Heat Wave Bakes Parts Of The Midwest And Northeast With Extreme Temperatures

The heat, which may feel as hot as 110 degrees in some parts, isn't expected to let up until after the July 4th holiday.

A massive heat wave roasting the central and eastern U.S. this weekend with temperatures that felt like the triple digits is expected to linger at least into the July 4th holiday, weather officials said on Sunday.

Thermometers are expected to soar 10 to 20 degrees above normal through Monday, with record highs potentially recorded from the Great Lakes region to New England, the National Weather Service said.

On Sunday, temperatures in parts of New York and Connecticut, were forecast to hit up to 100 degrees but appeared to settle in the high and mid-90s by the late afternoon. Monday is expected to see the searing heat and high humidity continue, with temperatures again nearing 100 in New York’s capital of Albany.

People try to cool off in a downtown fountain in sweltering heat in Philadelphia on Sunday.
People try to cool off in a downtown fountain in sweltering heat in Philadelphia on Sunday.
Jessica Kourkounis via Getty Images

“Temperatures have not reached 100 F in Albany since 1953,” said AccuWeather Meteorologist Tony Zartman, “but the city will flirt with that mark both Sunday and Monday.”

Other areas may still feel like they’re at or above 100 degrees because of the heat index, which indicates what the temperature feels like. For many communities, the heat index is forecast to reach as high as 110 degrees.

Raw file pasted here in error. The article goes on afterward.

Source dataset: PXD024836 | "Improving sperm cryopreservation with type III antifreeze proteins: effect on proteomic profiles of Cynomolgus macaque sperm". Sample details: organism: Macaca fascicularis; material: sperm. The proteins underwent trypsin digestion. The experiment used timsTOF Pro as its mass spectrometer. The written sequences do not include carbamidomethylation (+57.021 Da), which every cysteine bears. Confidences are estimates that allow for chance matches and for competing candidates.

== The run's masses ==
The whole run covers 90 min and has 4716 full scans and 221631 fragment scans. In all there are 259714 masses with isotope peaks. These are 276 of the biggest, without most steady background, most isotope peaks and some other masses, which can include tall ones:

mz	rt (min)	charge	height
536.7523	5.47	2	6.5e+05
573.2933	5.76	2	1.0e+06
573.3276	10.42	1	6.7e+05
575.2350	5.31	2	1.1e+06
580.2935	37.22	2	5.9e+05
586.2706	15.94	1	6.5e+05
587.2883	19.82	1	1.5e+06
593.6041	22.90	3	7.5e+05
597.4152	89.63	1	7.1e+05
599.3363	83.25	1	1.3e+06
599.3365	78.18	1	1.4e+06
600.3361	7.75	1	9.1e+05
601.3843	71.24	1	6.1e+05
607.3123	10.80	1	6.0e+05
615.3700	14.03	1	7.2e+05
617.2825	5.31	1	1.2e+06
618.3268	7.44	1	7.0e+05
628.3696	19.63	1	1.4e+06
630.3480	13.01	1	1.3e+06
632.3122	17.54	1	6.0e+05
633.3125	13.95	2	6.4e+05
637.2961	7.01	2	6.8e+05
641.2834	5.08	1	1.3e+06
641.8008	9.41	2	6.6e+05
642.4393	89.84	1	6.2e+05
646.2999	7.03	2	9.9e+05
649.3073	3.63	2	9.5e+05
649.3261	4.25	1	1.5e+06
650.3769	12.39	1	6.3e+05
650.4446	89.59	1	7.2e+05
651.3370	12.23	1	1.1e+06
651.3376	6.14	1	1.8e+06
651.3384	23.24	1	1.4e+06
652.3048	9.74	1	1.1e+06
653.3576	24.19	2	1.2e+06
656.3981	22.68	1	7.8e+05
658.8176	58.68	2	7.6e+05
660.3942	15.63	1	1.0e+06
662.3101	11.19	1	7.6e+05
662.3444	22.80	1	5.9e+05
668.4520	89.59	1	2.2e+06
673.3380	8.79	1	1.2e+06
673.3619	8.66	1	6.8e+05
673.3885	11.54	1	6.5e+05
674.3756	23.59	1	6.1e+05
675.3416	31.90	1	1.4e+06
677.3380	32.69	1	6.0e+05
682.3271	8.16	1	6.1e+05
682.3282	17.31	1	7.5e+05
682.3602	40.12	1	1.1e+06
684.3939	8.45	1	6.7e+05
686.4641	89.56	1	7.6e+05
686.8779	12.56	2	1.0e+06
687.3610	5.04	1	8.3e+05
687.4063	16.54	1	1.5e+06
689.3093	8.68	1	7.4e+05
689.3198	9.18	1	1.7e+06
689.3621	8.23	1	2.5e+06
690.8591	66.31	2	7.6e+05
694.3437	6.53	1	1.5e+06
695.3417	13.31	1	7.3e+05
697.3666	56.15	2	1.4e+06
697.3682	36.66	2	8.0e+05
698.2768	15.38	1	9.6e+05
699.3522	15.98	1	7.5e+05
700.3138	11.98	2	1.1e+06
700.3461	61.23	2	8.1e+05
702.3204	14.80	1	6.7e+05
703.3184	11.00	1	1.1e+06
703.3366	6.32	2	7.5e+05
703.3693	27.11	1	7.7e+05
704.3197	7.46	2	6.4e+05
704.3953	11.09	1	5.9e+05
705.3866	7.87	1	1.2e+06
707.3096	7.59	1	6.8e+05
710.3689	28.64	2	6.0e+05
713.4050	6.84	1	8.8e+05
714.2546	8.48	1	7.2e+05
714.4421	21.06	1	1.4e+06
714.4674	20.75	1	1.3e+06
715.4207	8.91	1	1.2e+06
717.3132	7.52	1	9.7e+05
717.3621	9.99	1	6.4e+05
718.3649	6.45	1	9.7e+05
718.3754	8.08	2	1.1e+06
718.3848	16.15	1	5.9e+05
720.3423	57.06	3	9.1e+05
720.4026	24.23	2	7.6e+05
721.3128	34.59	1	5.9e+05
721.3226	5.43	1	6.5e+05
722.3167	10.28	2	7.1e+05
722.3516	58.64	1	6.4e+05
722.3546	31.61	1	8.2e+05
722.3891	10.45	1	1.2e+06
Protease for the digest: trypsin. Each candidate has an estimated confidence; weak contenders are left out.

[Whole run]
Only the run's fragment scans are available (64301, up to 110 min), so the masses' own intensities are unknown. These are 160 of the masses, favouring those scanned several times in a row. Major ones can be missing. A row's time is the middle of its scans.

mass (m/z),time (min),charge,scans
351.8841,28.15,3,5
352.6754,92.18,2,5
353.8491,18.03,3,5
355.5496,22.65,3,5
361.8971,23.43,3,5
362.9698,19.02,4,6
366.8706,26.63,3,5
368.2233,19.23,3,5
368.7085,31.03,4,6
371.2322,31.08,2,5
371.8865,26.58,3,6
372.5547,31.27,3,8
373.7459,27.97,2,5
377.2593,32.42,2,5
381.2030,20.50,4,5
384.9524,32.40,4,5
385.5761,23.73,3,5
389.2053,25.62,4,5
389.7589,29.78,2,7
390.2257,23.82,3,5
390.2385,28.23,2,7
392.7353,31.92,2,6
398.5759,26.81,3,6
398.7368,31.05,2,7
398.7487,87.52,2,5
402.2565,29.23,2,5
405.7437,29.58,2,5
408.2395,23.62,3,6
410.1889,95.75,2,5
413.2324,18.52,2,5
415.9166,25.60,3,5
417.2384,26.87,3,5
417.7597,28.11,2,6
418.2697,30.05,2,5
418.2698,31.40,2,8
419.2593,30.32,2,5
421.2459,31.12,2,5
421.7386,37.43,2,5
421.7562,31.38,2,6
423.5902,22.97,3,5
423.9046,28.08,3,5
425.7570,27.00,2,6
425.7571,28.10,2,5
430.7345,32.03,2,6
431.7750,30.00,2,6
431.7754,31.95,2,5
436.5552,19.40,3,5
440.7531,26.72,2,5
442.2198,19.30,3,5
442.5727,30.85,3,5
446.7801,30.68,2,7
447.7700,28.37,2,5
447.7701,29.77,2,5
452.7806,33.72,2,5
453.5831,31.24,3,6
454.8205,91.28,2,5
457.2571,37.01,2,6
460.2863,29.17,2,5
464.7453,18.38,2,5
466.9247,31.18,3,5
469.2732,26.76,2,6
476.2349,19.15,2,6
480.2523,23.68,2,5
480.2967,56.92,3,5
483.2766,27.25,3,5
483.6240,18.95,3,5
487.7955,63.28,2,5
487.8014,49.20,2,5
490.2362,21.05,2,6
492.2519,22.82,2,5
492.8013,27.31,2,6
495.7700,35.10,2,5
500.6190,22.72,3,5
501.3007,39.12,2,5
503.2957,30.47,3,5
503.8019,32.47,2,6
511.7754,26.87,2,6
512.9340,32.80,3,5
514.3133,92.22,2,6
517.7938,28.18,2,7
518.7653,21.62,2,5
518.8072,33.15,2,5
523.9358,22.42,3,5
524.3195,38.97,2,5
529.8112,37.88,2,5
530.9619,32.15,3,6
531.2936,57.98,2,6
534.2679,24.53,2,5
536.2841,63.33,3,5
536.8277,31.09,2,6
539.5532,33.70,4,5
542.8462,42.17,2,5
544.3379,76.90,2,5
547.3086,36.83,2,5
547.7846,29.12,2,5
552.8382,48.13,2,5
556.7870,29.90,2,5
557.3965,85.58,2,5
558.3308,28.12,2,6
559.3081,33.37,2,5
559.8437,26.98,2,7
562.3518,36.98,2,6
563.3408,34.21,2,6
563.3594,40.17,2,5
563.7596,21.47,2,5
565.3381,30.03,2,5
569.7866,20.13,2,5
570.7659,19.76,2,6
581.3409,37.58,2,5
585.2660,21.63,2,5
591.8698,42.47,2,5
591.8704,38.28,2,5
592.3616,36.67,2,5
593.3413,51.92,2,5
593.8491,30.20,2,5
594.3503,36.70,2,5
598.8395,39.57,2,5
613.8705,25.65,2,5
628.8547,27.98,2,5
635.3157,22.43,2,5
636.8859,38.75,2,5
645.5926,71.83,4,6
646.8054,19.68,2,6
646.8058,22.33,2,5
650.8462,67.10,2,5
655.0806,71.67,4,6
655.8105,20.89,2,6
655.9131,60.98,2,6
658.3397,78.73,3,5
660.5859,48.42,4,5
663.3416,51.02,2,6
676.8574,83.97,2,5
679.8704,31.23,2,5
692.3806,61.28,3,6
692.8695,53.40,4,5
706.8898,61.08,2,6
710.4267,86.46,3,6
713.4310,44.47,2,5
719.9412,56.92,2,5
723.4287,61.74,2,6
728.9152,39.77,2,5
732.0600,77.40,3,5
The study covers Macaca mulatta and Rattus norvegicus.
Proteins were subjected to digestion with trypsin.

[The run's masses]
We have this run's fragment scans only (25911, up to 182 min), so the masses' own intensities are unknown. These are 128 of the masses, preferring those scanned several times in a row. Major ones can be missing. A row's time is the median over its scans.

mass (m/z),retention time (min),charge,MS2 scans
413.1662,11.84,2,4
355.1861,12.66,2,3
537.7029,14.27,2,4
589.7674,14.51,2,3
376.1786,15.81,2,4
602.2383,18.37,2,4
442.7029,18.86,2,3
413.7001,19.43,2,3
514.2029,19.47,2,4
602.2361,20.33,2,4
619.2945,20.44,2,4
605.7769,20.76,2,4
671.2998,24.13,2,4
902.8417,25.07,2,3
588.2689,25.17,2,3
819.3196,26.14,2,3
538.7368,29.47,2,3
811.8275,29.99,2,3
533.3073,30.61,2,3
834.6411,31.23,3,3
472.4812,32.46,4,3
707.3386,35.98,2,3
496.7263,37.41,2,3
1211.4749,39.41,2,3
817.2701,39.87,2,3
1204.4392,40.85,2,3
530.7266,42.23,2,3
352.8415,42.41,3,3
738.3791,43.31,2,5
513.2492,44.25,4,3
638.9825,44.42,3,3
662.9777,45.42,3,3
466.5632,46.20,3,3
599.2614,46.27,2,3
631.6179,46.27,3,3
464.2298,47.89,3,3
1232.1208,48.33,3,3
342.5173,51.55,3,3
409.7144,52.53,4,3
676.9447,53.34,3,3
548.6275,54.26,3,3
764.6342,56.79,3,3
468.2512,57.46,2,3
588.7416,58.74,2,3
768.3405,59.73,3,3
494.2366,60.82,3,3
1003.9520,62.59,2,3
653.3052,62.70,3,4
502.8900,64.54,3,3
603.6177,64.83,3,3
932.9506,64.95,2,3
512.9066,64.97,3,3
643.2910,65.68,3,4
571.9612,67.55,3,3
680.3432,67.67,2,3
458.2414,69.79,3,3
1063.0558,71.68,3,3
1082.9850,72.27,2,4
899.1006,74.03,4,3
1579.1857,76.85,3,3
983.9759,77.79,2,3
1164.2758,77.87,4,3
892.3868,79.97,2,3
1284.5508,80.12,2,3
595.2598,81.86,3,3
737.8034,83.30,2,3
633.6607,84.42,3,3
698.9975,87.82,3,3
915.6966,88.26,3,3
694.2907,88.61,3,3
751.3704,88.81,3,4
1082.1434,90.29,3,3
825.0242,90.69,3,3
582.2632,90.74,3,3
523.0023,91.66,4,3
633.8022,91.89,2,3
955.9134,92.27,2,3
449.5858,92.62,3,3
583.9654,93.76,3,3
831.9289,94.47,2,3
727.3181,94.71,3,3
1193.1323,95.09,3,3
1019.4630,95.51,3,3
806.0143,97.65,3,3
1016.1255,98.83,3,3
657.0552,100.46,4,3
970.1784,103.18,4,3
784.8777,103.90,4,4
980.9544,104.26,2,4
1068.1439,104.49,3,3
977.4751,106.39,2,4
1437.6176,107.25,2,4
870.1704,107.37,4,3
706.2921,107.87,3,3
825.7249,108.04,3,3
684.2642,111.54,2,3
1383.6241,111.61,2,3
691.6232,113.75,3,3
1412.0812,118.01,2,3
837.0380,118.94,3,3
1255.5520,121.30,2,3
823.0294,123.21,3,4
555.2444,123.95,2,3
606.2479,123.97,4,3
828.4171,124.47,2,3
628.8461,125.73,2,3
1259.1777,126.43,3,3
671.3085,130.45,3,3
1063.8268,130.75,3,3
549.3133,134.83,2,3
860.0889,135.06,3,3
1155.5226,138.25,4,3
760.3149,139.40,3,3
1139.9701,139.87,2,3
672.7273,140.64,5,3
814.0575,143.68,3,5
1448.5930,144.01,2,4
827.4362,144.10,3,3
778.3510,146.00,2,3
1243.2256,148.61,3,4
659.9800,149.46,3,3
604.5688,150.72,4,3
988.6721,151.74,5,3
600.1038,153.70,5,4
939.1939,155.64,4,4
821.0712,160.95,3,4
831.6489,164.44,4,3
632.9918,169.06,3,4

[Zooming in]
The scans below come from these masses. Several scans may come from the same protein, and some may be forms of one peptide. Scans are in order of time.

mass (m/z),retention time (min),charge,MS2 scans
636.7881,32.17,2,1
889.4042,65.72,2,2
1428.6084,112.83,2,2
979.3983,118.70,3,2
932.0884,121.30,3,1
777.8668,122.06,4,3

“The combination of hot temperatures and high humidity will combine to create a dangerous situation in which heat illnesses are likely,” the National Weather Service said. “Drink plenty of fluids, stay in an air-conditioned room, stay out of the sunshine, and check up on relatives and neighbors.”

Philadelphia, which hit 92 degrees on Sunday with a heat index of 105, similarly sounded the alarm to its residents and visitors about the dangerous heat. The heat index is forecast to rise to 107 there on Monday.

In parts of Ohio, where temperatures were expected to reach the mid-90s, July 4th firework shows planned for Saturday were canceled because of the extreme heat.

In Chicago, where heat indexes were forecast to hit as high as 110 degrees, city workers on Saturday had to hose down a bridge because the extreme heat could cause the steel to expand.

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